Bullen hanging up his whistle

Bubba Bullen ready to retire from officiating

Photo by Gretel Daugherty—Bubba Bullen explains a foul call to the crowd as he officiates a recent football game at Stocker Stadium. This is the last season that he’ll be refereeing football.

He won’t miss calling a game in a blinding snowstorm, separating players whose emotions have gotten the best of them or the 23-hour days like the one he spent officiating a game in Durango.

What David “Bubba” Bullen will miss, however, is being a part of the action on the football field on a Friday night at Stocker Stadium and developing more relationships like the ones he’s made over the past 30 years.

His knees and his back just won’t let him do what he could a few years ago.

That’s Bullen’s reasoning behind giving up an avocation into which he’s put hours and hours.

After the postseason, which he hopes brings him and a Grand Junction crew another chance to call a playoff game, he’s hanging up his whistle.

Bullen, 55, has officiated high school sports around here for as long as anyone can remember.

After his graduation from Adams State College in 1976, he began spending summer nights at the softball park.

“I hung around and saw guys like (umpires Bill) Fanning and (Mike) Kronkright and it looked like fun,” he said.

With Bullen’s older brother, Mike, involved in sports officiating, it seemed like a natural step for him to take in keeping his hand in athletics.

His first sport was basketball, which he did for 26 years. Bullen eventually became a softball umpire for 25 years and a baseball umpire for 20.

Officiating four sports yields itself to a lot of abuse over the years. So why take the arguments with coaches and the yelling from the fans in the stands?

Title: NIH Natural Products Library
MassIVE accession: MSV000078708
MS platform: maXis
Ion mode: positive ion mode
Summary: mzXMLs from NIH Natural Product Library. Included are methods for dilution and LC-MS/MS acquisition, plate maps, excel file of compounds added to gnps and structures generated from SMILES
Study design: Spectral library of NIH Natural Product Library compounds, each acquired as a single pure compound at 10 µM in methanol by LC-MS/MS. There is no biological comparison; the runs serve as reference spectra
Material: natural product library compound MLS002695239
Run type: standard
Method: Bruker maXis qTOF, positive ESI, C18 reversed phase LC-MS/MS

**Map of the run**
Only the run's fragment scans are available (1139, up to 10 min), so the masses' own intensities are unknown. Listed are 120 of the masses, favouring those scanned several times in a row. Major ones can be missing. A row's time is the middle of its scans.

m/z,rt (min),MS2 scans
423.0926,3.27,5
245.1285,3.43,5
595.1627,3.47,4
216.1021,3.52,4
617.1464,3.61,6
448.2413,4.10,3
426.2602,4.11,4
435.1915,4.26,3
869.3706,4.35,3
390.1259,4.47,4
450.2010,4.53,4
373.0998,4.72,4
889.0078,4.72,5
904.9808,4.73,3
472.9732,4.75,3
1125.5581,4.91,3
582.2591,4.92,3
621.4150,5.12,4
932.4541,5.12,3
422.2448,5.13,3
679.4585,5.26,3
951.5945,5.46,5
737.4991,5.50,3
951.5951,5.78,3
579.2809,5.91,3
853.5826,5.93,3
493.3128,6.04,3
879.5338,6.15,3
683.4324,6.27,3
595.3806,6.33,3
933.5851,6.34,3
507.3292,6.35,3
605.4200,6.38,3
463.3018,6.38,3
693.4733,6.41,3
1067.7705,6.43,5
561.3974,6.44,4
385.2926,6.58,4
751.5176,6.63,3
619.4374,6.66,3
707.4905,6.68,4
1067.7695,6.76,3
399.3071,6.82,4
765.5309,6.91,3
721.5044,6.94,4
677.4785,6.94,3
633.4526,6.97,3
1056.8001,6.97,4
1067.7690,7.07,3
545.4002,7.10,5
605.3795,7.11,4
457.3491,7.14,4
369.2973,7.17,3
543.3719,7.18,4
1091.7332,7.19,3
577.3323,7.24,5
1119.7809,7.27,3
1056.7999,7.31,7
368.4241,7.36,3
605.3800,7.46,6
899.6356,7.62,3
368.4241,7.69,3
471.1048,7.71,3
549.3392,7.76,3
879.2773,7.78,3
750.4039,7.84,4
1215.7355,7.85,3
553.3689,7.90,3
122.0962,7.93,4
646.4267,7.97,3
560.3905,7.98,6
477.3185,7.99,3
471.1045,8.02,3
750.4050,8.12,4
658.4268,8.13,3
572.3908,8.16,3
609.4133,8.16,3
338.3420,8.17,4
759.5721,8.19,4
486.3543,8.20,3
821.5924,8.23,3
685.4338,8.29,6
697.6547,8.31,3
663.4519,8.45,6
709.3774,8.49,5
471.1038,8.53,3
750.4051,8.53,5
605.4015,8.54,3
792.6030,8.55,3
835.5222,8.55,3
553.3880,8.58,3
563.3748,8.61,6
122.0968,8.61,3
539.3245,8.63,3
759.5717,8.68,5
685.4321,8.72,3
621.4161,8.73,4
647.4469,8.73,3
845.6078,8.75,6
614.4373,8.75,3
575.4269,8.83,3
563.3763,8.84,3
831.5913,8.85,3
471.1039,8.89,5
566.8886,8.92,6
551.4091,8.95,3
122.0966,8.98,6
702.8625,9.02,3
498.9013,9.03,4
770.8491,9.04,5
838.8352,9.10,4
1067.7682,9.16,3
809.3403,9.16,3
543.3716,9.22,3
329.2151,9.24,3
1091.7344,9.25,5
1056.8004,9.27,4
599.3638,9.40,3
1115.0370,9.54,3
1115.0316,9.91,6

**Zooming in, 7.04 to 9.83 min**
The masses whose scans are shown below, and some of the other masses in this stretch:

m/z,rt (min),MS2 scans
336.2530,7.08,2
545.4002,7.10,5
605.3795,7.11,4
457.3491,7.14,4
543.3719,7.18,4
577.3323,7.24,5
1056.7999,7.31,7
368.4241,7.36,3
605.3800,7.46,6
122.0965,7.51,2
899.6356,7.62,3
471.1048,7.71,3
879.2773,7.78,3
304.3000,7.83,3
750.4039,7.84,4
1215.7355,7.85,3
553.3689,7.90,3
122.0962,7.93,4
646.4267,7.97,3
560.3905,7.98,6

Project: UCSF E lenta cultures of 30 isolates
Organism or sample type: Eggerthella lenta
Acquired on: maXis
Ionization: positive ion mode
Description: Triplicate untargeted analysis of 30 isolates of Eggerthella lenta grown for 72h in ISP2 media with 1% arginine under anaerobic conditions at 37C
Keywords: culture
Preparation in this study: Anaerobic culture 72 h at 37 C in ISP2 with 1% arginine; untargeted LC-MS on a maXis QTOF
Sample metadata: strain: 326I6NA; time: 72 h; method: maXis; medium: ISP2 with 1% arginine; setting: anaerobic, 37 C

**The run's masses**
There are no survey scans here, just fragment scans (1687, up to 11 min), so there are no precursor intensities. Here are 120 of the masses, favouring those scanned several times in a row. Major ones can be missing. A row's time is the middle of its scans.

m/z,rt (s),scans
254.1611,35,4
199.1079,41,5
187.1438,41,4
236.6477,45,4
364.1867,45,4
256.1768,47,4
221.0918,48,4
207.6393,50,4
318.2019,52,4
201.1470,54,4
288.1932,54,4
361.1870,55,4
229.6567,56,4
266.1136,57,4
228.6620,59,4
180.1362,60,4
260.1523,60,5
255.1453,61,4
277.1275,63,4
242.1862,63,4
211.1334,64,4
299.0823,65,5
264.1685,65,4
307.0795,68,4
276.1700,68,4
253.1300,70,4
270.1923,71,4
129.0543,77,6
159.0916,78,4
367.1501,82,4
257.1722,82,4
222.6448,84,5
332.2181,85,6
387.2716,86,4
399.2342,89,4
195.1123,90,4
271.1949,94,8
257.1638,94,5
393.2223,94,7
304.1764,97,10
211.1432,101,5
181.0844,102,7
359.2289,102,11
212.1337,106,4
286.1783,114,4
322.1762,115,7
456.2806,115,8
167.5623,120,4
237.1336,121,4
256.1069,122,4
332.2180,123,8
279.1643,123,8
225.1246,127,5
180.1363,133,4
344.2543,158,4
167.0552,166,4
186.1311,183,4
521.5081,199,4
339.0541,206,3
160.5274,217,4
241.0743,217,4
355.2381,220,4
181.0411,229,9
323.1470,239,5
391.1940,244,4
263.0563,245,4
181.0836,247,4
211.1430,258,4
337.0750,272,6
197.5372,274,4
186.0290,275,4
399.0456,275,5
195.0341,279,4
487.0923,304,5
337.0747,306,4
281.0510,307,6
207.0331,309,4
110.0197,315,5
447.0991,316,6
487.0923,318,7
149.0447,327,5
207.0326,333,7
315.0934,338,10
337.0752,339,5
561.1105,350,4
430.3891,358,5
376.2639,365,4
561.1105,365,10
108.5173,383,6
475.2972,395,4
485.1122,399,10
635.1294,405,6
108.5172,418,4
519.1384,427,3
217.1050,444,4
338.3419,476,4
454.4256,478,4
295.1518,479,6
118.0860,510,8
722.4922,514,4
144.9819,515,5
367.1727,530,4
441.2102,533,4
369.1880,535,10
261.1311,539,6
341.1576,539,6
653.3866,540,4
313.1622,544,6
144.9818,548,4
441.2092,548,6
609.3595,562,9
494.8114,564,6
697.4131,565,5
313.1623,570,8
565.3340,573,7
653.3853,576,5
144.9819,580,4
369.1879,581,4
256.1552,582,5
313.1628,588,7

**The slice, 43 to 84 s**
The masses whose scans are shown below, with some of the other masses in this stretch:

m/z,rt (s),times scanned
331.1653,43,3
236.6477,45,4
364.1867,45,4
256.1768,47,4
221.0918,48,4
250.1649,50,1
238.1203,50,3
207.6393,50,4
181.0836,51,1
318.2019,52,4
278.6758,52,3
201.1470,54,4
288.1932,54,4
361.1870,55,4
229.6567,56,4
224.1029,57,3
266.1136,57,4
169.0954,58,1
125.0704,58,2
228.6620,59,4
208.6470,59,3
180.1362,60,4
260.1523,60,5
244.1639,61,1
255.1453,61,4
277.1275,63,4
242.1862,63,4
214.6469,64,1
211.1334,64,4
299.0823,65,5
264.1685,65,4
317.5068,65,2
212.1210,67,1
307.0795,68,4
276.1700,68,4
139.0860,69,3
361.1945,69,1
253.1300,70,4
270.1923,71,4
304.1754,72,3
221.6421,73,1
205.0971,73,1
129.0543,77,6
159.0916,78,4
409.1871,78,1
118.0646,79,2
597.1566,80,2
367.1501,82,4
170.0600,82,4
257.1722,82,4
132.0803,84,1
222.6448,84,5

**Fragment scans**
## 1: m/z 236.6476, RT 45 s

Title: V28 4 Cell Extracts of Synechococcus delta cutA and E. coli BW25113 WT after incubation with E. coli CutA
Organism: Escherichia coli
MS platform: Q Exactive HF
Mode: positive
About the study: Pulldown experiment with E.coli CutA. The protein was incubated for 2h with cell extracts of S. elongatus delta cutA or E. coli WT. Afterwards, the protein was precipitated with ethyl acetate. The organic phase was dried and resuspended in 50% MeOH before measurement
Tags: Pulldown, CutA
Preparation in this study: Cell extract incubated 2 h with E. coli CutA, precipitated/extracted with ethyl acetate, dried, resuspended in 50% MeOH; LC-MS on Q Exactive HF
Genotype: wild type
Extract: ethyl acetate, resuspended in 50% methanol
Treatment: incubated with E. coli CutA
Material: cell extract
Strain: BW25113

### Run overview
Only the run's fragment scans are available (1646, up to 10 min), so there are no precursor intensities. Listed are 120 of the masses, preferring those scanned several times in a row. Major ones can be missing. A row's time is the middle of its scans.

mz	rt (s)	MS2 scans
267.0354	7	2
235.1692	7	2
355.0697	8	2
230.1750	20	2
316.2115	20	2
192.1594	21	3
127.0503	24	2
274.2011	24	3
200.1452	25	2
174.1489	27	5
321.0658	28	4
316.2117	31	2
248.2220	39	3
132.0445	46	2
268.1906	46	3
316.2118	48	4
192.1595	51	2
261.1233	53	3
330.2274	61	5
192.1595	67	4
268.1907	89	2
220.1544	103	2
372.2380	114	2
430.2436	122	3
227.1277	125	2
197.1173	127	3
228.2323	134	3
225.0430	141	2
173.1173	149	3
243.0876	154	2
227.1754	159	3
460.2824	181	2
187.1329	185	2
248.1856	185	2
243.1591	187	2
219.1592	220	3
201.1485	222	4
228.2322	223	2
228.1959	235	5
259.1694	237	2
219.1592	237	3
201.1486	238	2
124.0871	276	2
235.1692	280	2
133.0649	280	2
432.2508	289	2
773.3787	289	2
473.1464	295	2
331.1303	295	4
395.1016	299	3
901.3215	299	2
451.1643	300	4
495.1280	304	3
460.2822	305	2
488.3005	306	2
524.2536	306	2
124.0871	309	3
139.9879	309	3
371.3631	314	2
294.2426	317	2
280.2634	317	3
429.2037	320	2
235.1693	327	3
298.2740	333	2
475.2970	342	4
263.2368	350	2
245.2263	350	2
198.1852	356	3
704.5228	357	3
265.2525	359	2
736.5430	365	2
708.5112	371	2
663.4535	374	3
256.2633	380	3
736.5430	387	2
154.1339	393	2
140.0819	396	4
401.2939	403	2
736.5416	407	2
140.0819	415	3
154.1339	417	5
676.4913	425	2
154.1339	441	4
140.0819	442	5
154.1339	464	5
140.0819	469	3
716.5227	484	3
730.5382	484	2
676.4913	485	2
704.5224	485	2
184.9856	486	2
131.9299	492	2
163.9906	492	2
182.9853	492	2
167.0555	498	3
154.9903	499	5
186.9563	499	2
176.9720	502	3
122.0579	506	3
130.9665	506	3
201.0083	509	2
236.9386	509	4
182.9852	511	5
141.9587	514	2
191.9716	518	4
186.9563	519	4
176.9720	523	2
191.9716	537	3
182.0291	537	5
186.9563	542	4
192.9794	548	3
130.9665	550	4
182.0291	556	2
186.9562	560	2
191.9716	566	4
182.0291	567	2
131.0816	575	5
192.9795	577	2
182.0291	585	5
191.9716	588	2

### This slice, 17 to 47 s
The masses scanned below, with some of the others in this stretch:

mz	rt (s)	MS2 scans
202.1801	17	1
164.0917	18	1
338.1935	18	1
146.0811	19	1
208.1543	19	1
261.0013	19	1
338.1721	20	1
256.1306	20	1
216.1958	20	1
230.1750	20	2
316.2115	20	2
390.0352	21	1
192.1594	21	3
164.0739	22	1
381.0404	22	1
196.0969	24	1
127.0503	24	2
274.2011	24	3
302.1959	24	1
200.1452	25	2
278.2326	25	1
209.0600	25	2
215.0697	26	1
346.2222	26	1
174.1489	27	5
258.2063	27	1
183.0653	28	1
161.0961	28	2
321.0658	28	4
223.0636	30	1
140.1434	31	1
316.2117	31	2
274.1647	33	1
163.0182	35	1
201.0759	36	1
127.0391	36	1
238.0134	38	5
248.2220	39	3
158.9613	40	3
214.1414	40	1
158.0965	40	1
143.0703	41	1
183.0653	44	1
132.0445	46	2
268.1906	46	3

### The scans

“I remember thinking (that) you’d have a season of games where you’d say, ‘This isn’t much fun.’ Then you have that one game where you’d say, ‘This is fun.’ When you can walk off the field and say ‘I did a good job,’ that’s fun.”

That’s what kept bringing him back — that one game where the coaches and players conducted themselves in a sportsmanlike manner and he knew he’s officiated a good and fair game.

He had a demarcation line.

“My feeling about coaches is, as long as you’re doing something for the good of the kids, I’ll let it go,” he said.

That’s provided the coach doesn’t get personal or start swearing.

“I’ve had some great relationships with coaches,” he said.

Still, among the best relationships he’s developed are with his fraternity of referees and umpires.

“A lot of people I do stuff with are officials,” Bullen said. “I go golfing, I go fishing (with them).”

Even their wives are friends.

Ah yes, the wives.

“It’s a tough thing for spouses,” Bullen said of not only the time involved but also having to hold their tongues when they hear abuse heaped upon their husbands.

Fortunately for Bullen, his wife, Lyn, wholeheartedly supported his endeavors.

“She’s been awfully good about that,” he said.

In addition to the games and travel, there’s the weekly officials meetings, where the association gets together to review film, go over rules and discuss calls that came up during the previous week.

“People don’t realize how hard officials work at rules,” Bullen said. “There’s a lot of studying the rules.”

His favorite memories are of officiating playoff games, such as the 2004 Class 3A state championship game in Rifle — a close game that Rifle won 7-6 over Sterling.

“The small-town games are great,” he said of the atmosphere a game of that magnitude brings to a community.

He’ll miss interacting with the players.

“It can be a ton of fun out there, but you have to make it fun,” he said.

Those Friday nights, with the lights shining at Stocker Stadium. Those are the moments he’ll miss the most.

“It’s been a great run.”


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